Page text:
Rethinking biochemical sensing - biomimetic fluidics based on stimuli-responsive materials
Florea , Larisa and Francis, Wayne and Dunne, Aishling and Ben Azouz, Aymen and Coleman, Simon and Bruen, Danielle and Diamond, Dermot (2016) Rethinking biochemical sensing - biomimetic fluidics based on stimuli-responsive materials. In: Reunión Nacional de Espectroscopia (XXV RNE) and Congreso Ibérico de Espectroscopia (IX CIE), 19-22 July 2016, Alicante, Spain.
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Since the initial breakthroughs in the 1960’s and 70’s that led to the development of the glucose biosensor, the oxygen electrode, ion-selective electrodes, and electrochemical/optochemical diagnostic devices, the vision of very reliable, affordable chemical sensors and bio-sensors capable of functioning autonomously for long periods of time (years) remains unrealized. This is despite massive investment in research and the publication of many thousands of papers in the literature. It is over 40 years since the first papers proposing the concept of the artificial pancreas, by combining glucose monitoring with an insulin pump1. Yet even now, there is no chemical sensor/biosensor that can function reliably inside the body for more than a few days, and such is the gap in what can be delivered (days), and what is required (years) for implantable devices, it is not surprising that in health diagnostics, the overwhelmingly dominant paradigm for reliable measurements is still single use disposable sensors. Realising disruptive improvements in chem/bio-sensing platforms capable of long-term independent operation requires a step-back and rethinking of strategies, and considering solutions suggested by nature and materials science, rather than incremental improvements in existing approaches2.
Through recent developments in 3D fabrication technologies in recent years, we can now build and characterize much more sophisticated 3D platforms than was previously possible. We can create regions of differing polarity and hydrophobicity, mix passive and binding behaviours, and regions of differing flexibility/rigidity, hardness/softness. In addition, we can integrate materials that can switch between these characteristics, enabling the creation of biomimetic microfluidic building blocks that exhibit photoswitchable characteristics such as programmed microvehicle movement (chemotaxis), switchable binding and release, switchable actuation (e.g. valving), and photodetection. These building blocks can be in turn integrated into microfluidic systems with hitherto unsurpassed functionalities that can contribute to bridging the gap between what is required for many applications, and what we can currently deliver3. The transition from the current paradigm from engineering inspired 2D fluidics to bioinspired 3D fluids is a major milestone in the evolution of microfluidics. Another lesson we can learn from biofluidics is that the entire system is active. Currently, the only role of the substrate in a microfluidic chip is to define the channels. In biology, the channel walls have a very active role, as has the surrounding tissue. Walls can sense, and respond e.g. open pores and release active agents such as functionalised micro/nanoparticles, vesicles, droplets). Implementation of these disruptive concepts may open the way to biochemical sensing systems with performance characteristics far beyond that of current devices. A key development will be the integration of biomimetic functions like self-diagnosis of condition and self-repair capabilities to extend their useful lifetime4.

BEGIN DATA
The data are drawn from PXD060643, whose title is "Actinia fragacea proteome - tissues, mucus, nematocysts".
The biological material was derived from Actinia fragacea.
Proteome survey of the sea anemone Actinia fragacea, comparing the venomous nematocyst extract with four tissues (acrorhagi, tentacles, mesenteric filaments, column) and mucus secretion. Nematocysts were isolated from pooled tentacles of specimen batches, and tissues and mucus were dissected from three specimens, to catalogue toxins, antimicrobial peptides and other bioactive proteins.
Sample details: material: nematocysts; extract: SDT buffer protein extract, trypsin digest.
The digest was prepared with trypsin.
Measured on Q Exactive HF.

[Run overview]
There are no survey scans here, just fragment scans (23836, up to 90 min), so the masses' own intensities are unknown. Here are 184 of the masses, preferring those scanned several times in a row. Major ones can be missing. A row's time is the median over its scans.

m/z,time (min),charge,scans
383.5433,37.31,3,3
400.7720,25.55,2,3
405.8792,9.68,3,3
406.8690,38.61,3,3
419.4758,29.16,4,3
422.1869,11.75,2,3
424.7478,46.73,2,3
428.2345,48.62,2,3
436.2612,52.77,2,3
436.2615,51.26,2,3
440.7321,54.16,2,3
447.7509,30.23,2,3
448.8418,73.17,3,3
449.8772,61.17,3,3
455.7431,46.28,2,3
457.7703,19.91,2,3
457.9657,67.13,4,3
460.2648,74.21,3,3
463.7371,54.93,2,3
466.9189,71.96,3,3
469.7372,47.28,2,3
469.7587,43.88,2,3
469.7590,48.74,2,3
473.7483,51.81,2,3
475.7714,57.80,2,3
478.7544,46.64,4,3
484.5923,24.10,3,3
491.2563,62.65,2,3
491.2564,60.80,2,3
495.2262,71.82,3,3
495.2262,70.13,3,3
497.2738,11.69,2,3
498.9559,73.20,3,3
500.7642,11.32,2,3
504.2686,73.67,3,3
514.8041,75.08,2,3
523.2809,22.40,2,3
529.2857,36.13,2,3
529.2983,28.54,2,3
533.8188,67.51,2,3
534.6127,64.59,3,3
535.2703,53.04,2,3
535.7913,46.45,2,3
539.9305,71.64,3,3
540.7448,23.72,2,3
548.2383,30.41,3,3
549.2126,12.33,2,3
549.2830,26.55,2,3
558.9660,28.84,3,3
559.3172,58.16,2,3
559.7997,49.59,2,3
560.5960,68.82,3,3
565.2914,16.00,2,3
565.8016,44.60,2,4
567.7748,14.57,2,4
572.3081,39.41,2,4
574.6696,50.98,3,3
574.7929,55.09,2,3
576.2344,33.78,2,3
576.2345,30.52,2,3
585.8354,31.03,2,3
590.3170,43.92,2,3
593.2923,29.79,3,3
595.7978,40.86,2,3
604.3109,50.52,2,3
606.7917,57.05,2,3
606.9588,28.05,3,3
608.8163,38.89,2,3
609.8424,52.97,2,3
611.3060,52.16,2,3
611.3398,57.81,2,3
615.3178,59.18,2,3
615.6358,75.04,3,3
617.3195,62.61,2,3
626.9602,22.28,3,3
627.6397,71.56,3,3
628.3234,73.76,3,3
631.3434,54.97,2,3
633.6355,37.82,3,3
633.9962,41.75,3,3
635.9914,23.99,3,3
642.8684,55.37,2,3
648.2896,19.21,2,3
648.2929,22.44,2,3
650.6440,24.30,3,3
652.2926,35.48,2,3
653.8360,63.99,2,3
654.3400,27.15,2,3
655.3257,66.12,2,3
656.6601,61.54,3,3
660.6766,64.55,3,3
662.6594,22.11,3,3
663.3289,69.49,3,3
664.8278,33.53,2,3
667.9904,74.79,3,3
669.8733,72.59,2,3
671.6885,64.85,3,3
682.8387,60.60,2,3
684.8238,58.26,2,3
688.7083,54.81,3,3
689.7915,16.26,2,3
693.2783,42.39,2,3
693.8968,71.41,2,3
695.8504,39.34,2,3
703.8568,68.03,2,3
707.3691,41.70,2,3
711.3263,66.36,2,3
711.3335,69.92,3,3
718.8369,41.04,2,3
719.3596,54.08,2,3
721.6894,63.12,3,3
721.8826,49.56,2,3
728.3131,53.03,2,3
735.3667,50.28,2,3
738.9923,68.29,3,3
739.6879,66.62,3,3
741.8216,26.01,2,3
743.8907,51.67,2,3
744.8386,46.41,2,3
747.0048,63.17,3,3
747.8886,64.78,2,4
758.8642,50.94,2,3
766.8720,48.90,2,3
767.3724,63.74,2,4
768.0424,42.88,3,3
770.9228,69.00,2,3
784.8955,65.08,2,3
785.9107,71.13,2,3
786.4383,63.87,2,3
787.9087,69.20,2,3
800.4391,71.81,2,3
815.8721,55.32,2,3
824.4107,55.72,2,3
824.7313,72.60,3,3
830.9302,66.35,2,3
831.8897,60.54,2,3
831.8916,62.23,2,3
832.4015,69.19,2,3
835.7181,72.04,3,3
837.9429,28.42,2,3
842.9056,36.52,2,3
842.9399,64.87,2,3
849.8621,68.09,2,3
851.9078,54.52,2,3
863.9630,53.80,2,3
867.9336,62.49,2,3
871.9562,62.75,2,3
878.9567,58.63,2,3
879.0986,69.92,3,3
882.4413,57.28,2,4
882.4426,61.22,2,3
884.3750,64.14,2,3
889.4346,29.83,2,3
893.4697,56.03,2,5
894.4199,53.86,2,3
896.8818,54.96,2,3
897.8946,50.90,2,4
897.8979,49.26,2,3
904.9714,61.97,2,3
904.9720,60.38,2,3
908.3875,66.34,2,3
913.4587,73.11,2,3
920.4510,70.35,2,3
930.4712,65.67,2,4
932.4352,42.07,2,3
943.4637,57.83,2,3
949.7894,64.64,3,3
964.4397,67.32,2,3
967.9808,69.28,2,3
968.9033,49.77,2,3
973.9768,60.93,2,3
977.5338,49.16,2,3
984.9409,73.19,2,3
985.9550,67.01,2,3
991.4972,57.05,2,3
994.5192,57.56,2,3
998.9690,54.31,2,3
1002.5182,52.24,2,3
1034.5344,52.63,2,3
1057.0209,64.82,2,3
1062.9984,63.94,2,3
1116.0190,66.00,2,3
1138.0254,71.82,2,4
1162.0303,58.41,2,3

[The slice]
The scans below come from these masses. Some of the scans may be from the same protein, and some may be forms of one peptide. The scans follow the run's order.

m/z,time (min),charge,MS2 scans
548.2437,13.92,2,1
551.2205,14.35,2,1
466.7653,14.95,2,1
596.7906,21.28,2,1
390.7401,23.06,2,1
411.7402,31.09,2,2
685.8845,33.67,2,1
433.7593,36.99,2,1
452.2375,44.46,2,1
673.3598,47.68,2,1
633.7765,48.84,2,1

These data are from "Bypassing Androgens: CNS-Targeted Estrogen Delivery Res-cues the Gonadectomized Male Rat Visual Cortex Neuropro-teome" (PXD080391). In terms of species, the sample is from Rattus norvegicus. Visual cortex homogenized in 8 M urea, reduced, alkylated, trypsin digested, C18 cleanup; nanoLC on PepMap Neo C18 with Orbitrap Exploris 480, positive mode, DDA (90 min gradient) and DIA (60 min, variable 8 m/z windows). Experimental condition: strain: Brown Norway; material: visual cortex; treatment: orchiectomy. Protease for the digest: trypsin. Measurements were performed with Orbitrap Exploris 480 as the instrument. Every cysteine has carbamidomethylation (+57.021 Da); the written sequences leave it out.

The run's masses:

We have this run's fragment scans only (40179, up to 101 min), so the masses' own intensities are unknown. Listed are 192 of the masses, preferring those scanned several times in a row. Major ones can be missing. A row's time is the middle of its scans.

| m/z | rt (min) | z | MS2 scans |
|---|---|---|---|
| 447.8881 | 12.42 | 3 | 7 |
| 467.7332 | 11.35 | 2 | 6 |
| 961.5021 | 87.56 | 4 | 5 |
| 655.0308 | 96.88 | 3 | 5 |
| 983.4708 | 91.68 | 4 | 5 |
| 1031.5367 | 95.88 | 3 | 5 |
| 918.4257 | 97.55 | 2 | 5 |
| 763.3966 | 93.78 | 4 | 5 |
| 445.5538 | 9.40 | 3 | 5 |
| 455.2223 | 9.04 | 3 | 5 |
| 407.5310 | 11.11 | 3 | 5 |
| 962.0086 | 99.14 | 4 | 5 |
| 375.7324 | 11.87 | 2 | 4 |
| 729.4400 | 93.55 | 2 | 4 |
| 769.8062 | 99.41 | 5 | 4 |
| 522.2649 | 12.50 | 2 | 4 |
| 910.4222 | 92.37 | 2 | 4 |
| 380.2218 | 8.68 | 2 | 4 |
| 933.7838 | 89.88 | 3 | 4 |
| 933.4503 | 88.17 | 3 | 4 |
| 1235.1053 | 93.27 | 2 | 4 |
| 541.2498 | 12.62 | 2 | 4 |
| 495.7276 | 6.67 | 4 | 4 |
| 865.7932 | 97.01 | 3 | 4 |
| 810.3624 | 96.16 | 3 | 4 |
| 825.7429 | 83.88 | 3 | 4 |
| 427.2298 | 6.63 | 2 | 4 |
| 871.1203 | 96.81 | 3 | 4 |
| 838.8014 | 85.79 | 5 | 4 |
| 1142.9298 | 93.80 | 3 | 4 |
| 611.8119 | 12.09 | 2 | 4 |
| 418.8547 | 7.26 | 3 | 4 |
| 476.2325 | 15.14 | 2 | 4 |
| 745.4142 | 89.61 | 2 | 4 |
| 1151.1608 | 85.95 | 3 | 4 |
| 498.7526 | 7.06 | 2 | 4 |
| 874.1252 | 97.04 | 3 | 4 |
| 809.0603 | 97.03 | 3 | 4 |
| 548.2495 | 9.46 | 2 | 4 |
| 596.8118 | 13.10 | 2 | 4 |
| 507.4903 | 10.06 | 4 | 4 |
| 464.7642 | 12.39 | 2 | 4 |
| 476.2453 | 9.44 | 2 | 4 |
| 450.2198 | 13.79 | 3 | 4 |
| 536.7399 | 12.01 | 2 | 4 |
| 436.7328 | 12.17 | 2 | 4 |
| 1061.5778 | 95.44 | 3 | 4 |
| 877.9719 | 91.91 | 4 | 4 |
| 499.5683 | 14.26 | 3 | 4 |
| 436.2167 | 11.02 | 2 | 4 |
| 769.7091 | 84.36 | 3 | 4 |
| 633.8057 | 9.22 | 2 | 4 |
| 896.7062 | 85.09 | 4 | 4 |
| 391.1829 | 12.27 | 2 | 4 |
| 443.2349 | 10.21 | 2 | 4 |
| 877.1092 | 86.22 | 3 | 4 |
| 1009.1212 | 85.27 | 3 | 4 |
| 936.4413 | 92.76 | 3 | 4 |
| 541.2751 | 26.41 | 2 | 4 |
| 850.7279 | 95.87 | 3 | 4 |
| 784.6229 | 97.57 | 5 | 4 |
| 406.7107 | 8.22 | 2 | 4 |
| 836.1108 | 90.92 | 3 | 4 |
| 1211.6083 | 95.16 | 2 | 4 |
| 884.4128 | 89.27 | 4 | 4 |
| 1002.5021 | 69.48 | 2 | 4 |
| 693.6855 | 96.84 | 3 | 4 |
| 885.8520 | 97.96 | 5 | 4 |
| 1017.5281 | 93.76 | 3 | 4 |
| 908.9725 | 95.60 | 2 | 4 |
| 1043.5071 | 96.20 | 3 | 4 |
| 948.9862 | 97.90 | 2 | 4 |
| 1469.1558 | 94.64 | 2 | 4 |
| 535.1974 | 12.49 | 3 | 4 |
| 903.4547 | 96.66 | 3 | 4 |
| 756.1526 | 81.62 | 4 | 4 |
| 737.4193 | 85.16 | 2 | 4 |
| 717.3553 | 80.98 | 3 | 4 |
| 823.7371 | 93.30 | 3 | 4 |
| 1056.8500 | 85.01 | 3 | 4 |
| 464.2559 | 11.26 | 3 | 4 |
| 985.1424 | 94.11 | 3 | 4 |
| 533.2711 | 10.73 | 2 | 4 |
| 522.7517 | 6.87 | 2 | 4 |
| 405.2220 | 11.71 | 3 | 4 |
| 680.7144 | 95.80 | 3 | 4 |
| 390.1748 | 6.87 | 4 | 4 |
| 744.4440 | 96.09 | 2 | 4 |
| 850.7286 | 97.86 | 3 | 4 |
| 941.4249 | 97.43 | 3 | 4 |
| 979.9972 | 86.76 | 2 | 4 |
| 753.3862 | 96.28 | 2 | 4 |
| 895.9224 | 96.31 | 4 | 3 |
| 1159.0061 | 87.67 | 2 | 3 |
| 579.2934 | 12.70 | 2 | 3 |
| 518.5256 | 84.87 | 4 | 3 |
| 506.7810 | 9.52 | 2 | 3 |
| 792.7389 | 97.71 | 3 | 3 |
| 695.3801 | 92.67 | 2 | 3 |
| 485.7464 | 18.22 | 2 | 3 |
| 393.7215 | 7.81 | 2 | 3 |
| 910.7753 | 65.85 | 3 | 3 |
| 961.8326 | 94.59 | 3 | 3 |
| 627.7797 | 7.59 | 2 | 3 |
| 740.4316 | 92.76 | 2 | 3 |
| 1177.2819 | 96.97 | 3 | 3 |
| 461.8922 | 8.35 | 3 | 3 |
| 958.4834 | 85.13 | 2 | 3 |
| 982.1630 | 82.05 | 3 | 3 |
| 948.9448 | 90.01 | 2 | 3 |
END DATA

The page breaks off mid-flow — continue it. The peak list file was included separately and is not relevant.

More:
(1) Albisser, A. M.; Leibel, B. S.; Ewart, T. G.; Davidovac, Z.; Botz, C. K.; Zingg, W.; Schipper, H.; Gander, R. Clinical Control of Diabetes by the Artificial Pancreas. Diabetes 1974, 23 (5), 397–404.
(2) Diamond, D.; Byrne, R.; Lopez, F. B.; Cleary, J.; Maher, D.; Healy, J.; Fay, C.; Kim, J.; Lau, K.-T. Biomimetics and Materials with Multiple Personalities - The Foundation of Next Generation Molecular Sensing Devices. In 2010 IEEE SENSORS; IEEE Sensors; IEEE, 2010; pp 1079–1082.
(3) Benito-Lopez, F.; Byrne, R.; Răduţă, A. M.; Vrana, N. E.; McGuinness, G.; Diamond, D. Ionogel-Based Light-Actuated Valves for Controlling Liquid Flow in Micro-Fluidic Manifolds. Lab Chip 2010, 10 (2), 195–201.
(4) Florea, L.; Wagner, K.; Wagner, P.; Wallace, G. G.; Benito-Lopez, F.; Officer, D. L.; Diamond, D. Photo-Chemopropulsion - Light-Stimulated Movement of Microdroplets. Adv. Mater. 2014, 26 (43), 7339–7345.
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